Tuesday, April 19, 2011

Inflation Expectation Chaos

I offer two charts for your consideration.

Inflation expectations can be somewhat determined by comparing the yields on 10-year treasuries with inflation protection (TIPS) to those without inflation protection.

Ben Bernanke would have liked nothing more than to simply return to the blue line and restore a sense of normalcy. That deflationary zone in the lower right hand corner is his worst nightmare.

Unfortunately, we had some momentum. We didn't stop when we hit the blue line. We just blew right on past it.

The following chart is something you probably won't see elsewhere. If we determine the inflation expectations for 5 years, 7 years, and 10 years then we can also determine the inflation expectations from 5 to 7 years and from 7 to 10 years.

Inflation expectations from 5 to 7 years: 2.49%
Inflation expectations from 7 to 10 years: 3.38%

When the inflation expectations from 5 to 7 years do not closely match the inflation expectations from 7 to 10 years then I would argue that there is some chaos in the system. There's just no way the bond market can make predictions that far out with such accuracy.

That's nearly a 1% gap. It isn't just because inflation expectations are higher further out. 20 year inflation expectations are 2.84% right now. I seriously doubt that the bond market has figured out that there will be a mini inflation bubble 7 years from now and it will last 3 years. Let's just put it that way.

The danger here would be that inflation expectation gap continues to increase until something breaks again. You can see that (deflationary) break in the chart in late 2008. It is not difficult to spot.

In any event, the inflation expectation chaos that began in 2007 is not over yet. The chart clearly shows it. Perhaps these are merely aftershocks or perhaps we now live on a fault line. I'm tempted to think the latter.

Source Data:
FRB: Selected Interest Rates
US Treasury: Daily Treasury Yield Curve Rates


getyourselfconnected said...

I cannot predict next week, never mind 7 years!

Stagflationary Mark said...


I hear that.

It is like my short-term inflationary mood prediction as seen in the upper left hand corner of this blog.

I might just as well say partly cloudy with a 20% chance of rain. ;)

Mr Slippery said...


Really nice charts. Well done. There is a lot of information there.

I don't think the flaws in the system have been fundamentally fixed, so we are bound to get more chaos sooner or later.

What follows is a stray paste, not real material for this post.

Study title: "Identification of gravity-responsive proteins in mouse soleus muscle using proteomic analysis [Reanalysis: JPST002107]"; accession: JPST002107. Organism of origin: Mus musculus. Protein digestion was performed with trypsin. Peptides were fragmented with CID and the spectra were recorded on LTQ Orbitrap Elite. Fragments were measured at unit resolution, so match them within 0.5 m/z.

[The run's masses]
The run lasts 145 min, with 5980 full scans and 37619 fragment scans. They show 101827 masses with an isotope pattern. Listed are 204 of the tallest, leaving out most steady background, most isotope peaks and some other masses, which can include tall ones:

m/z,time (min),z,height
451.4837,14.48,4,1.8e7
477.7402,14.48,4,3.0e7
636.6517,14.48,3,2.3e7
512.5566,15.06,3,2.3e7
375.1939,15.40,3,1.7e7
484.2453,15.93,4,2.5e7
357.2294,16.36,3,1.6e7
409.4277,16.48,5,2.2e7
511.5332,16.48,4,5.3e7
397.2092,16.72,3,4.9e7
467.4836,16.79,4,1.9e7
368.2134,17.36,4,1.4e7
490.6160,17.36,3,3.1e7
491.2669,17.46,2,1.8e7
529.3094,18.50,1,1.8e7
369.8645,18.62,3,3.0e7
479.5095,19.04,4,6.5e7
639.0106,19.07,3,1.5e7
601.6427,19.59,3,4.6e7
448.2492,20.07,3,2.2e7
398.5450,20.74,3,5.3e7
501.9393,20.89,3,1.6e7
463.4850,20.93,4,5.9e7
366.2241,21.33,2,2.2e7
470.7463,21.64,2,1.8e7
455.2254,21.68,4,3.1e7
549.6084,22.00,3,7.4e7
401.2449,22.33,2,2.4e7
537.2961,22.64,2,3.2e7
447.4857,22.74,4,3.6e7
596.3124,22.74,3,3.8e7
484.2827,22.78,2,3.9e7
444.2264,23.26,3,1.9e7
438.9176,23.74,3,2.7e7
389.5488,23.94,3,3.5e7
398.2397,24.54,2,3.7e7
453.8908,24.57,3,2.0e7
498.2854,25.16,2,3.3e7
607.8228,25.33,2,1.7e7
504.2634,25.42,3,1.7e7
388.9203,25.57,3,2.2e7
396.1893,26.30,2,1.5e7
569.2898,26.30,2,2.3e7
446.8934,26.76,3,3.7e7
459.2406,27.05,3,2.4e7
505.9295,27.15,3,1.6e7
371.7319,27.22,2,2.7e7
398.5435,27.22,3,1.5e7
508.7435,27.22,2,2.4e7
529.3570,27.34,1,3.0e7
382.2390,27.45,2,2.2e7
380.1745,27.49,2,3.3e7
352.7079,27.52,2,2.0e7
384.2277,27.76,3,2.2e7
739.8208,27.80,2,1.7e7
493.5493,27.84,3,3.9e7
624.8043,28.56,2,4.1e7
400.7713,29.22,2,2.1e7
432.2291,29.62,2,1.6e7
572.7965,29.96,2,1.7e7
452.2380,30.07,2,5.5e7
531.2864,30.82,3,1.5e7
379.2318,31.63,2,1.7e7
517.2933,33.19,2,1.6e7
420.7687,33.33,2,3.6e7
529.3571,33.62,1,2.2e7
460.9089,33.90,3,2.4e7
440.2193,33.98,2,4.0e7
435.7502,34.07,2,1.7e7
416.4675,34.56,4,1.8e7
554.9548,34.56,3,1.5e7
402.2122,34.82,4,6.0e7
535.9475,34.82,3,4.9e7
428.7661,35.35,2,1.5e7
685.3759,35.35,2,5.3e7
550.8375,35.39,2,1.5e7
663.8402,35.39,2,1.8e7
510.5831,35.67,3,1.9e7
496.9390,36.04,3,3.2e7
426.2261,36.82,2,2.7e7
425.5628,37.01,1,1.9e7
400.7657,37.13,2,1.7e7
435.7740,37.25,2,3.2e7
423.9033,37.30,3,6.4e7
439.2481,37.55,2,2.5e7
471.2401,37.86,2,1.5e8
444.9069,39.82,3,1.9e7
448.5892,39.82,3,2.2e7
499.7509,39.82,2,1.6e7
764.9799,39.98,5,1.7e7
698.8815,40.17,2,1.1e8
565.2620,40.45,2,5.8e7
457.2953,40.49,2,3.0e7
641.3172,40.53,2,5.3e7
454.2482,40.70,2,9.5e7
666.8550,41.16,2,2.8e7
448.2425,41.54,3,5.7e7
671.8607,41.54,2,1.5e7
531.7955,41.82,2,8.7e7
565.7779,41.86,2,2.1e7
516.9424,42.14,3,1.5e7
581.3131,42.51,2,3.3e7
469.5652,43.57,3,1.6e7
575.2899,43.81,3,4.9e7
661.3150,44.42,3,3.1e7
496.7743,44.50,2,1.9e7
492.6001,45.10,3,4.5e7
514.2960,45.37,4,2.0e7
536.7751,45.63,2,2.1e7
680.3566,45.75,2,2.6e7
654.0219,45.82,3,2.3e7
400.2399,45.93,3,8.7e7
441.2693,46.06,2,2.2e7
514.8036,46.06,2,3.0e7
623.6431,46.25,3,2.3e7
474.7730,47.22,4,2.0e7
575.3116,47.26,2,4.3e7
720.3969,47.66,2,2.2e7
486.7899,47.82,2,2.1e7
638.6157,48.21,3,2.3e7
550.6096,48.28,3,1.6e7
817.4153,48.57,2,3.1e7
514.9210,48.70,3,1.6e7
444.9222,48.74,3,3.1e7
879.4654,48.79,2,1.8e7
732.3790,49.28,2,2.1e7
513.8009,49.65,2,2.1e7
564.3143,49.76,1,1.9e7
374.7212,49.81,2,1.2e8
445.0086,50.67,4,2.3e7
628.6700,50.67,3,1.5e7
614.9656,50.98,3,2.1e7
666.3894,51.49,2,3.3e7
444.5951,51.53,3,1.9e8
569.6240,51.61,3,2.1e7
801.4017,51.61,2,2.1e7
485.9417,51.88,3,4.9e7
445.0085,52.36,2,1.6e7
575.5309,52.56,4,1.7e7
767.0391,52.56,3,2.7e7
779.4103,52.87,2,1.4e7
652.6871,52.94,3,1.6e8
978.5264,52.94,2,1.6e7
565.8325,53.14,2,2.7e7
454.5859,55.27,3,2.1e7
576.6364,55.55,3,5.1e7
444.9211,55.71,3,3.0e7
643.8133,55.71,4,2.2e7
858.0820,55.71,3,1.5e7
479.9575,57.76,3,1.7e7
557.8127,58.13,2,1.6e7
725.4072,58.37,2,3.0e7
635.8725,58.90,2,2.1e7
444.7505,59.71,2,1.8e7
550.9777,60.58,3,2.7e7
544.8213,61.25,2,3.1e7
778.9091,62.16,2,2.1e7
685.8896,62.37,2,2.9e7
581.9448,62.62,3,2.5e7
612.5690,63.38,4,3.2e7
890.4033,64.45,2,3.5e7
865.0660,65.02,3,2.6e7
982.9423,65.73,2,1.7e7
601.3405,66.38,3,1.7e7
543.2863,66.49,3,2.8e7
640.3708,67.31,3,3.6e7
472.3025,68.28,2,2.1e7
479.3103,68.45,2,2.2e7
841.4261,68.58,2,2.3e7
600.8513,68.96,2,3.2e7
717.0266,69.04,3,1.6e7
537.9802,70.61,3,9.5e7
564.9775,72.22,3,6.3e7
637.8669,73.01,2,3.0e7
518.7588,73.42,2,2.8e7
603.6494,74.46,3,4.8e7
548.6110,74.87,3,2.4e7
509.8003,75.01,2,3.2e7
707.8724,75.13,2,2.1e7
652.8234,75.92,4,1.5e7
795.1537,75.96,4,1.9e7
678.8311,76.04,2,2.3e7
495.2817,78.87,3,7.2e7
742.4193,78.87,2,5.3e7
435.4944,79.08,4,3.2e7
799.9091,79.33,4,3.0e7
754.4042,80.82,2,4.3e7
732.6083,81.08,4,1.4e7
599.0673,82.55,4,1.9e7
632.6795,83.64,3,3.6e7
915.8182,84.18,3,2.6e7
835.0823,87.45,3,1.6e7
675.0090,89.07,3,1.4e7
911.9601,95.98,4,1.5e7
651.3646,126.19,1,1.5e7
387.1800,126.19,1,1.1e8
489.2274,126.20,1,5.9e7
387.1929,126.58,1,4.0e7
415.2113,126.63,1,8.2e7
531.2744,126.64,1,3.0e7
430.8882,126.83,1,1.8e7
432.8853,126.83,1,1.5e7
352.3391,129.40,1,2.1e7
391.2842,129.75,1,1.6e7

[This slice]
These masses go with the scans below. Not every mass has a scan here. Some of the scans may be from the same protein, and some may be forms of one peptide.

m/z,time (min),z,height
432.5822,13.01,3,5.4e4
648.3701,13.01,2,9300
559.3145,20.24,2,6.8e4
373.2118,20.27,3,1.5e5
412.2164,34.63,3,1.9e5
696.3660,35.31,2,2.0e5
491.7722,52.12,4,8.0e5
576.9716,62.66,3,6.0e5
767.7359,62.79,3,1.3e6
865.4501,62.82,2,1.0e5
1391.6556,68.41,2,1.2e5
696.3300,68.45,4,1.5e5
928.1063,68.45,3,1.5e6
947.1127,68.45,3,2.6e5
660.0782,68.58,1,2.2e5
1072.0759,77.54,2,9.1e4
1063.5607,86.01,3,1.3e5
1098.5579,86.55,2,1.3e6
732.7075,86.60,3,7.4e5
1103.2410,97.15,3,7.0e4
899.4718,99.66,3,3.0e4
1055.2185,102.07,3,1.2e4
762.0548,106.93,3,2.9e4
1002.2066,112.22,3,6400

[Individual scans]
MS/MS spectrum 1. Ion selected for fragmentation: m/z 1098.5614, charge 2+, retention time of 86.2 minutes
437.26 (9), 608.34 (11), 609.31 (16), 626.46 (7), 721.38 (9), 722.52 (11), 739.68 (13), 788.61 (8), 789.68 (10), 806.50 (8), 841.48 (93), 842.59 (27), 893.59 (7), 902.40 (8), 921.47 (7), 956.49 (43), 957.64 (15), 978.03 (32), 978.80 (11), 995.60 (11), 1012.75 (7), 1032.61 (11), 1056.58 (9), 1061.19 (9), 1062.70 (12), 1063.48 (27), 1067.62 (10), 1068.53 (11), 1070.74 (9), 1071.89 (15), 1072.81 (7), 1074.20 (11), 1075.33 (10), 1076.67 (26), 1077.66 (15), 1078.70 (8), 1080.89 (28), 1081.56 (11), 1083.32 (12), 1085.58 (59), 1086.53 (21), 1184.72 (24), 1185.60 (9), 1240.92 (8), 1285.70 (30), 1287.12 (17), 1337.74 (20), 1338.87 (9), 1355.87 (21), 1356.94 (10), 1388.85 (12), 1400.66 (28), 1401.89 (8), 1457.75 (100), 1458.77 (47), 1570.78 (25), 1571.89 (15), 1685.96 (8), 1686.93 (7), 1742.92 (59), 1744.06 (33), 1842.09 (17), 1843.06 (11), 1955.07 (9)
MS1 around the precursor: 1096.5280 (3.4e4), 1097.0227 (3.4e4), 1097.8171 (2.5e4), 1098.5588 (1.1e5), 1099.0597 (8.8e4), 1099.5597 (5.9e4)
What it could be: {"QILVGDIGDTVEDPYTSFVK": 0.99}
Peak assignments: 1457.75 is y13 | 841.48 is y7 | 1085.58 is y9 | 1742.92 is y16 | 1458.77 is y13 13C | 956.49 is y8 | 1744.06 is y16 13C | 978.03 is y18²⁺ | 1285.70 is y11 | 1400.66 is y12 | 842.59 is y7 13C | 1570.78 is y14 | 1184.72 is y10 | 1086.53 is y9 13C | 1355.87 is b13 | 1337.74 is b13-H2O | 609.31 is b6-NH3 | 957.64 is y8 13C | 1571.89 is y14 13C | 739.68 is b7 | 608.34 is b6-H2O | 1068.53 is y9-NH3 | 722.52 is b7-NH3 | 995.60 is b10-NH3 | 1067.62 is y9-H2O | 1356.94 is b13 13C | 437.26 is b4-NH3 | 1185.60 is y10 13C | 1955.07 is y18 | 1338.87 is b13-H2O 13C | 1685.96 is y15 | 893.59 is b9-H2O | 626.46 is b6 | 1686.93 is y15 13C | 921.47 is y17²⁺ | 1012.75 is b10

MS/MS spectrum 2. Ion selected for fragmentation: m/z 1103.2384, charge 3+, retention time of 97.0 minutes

Dave Rosenburg thinks we will get an inflation "scare" over the next couple of months, then it will settle down again. This is what the Fed is saying as well.

I can see it playing out like that if QE2 is not followed by QE3 and there is no new fiscal stim. The politics sure smell like austerity is in the air.

Gold is acting like a lot of inflation is coming. Silver is acting like a monetary metal in short supply. I have been selling some physical silver into the front side of the parabola.

I bought some corp bonds today at 5.12% YTM to better position for some 2nd half disinflation. My active trading has been weak this year, just under 5% ROI YTD. I should probably give up trading but someone has to put food on my broker's table.

Stagflationary Mark said...

Mr Slippery,

Dave Rosenburg thinks we will get an inflation "scare" over the next couple of months, then it will settle down again. This is what the Fed is saying as well.

That theory seems fairly strong to me. The headline CPI has some room for fright. That's especially true in June's report.

Seasonally adjusted, the CPI was flat from November 2009 to June 2010. The lowest reading since November 2009 was actually in June 2010.

You can see it here.

Jun 2010: 216.865
Mar 2011: 223.490

Even if monthly inflation were to remain flat through June, the headline rate would move up to 3.1%. Any additional monthly increases in April, May, and June would simply add to that number.

If we do get substantial increases in April, May, and June then some might argue that it has been a full year of consecutive monthly substantial increases. That would also add to the fright.

Should be interesting though, one way or another.

Stagflationary Mark said...

As a side note, congrats for having silver to sell at $40+.

I'm such a wimp. The first parabola back in 2006 scraped me off. I got just over $10, lol.

That said, I can hardly complain about making 50% off of the investment.

Stagflationary Mark said...

Here's another glimpse at the confusion in inflation expectations.

5-10 years: 3.02%
10-20 years: 3.05%

Those seem like reasonable predictions. They aren't necessarily accurate, but at least they are consistent.

5-7 years: 2.49%
7-10 years: 3.38%

Those numbers should more closely match if you buy the argument that the inflation expectation curve should be flat that far out.

There is a disturbance in the force. Okay, okay. It might not be quite that bad. Who really knows though? I first saw this behavior in 2007. That's not the kind of history we want to see repeating. What came next was higher than normal inflation followed by a deflationary crash.

October 20, 2007
Inflation Expectations

This chart attempts to estimate inflation at various points in the future. For example, the five to seven year prediction is what the market expects inflation to be in the two years starting five years from now. To come up with this graph I merely took the seven year inflation expectation and removed the five year inflation expectation from it. The remainder was the period from five to seven years.

I find it interesting to see the divergence between the three lines in recent months. Hey you hedge funds! You might want to work on arbitraging those gaps and close them a bit, well, unless you think the market can accurately predict that far out.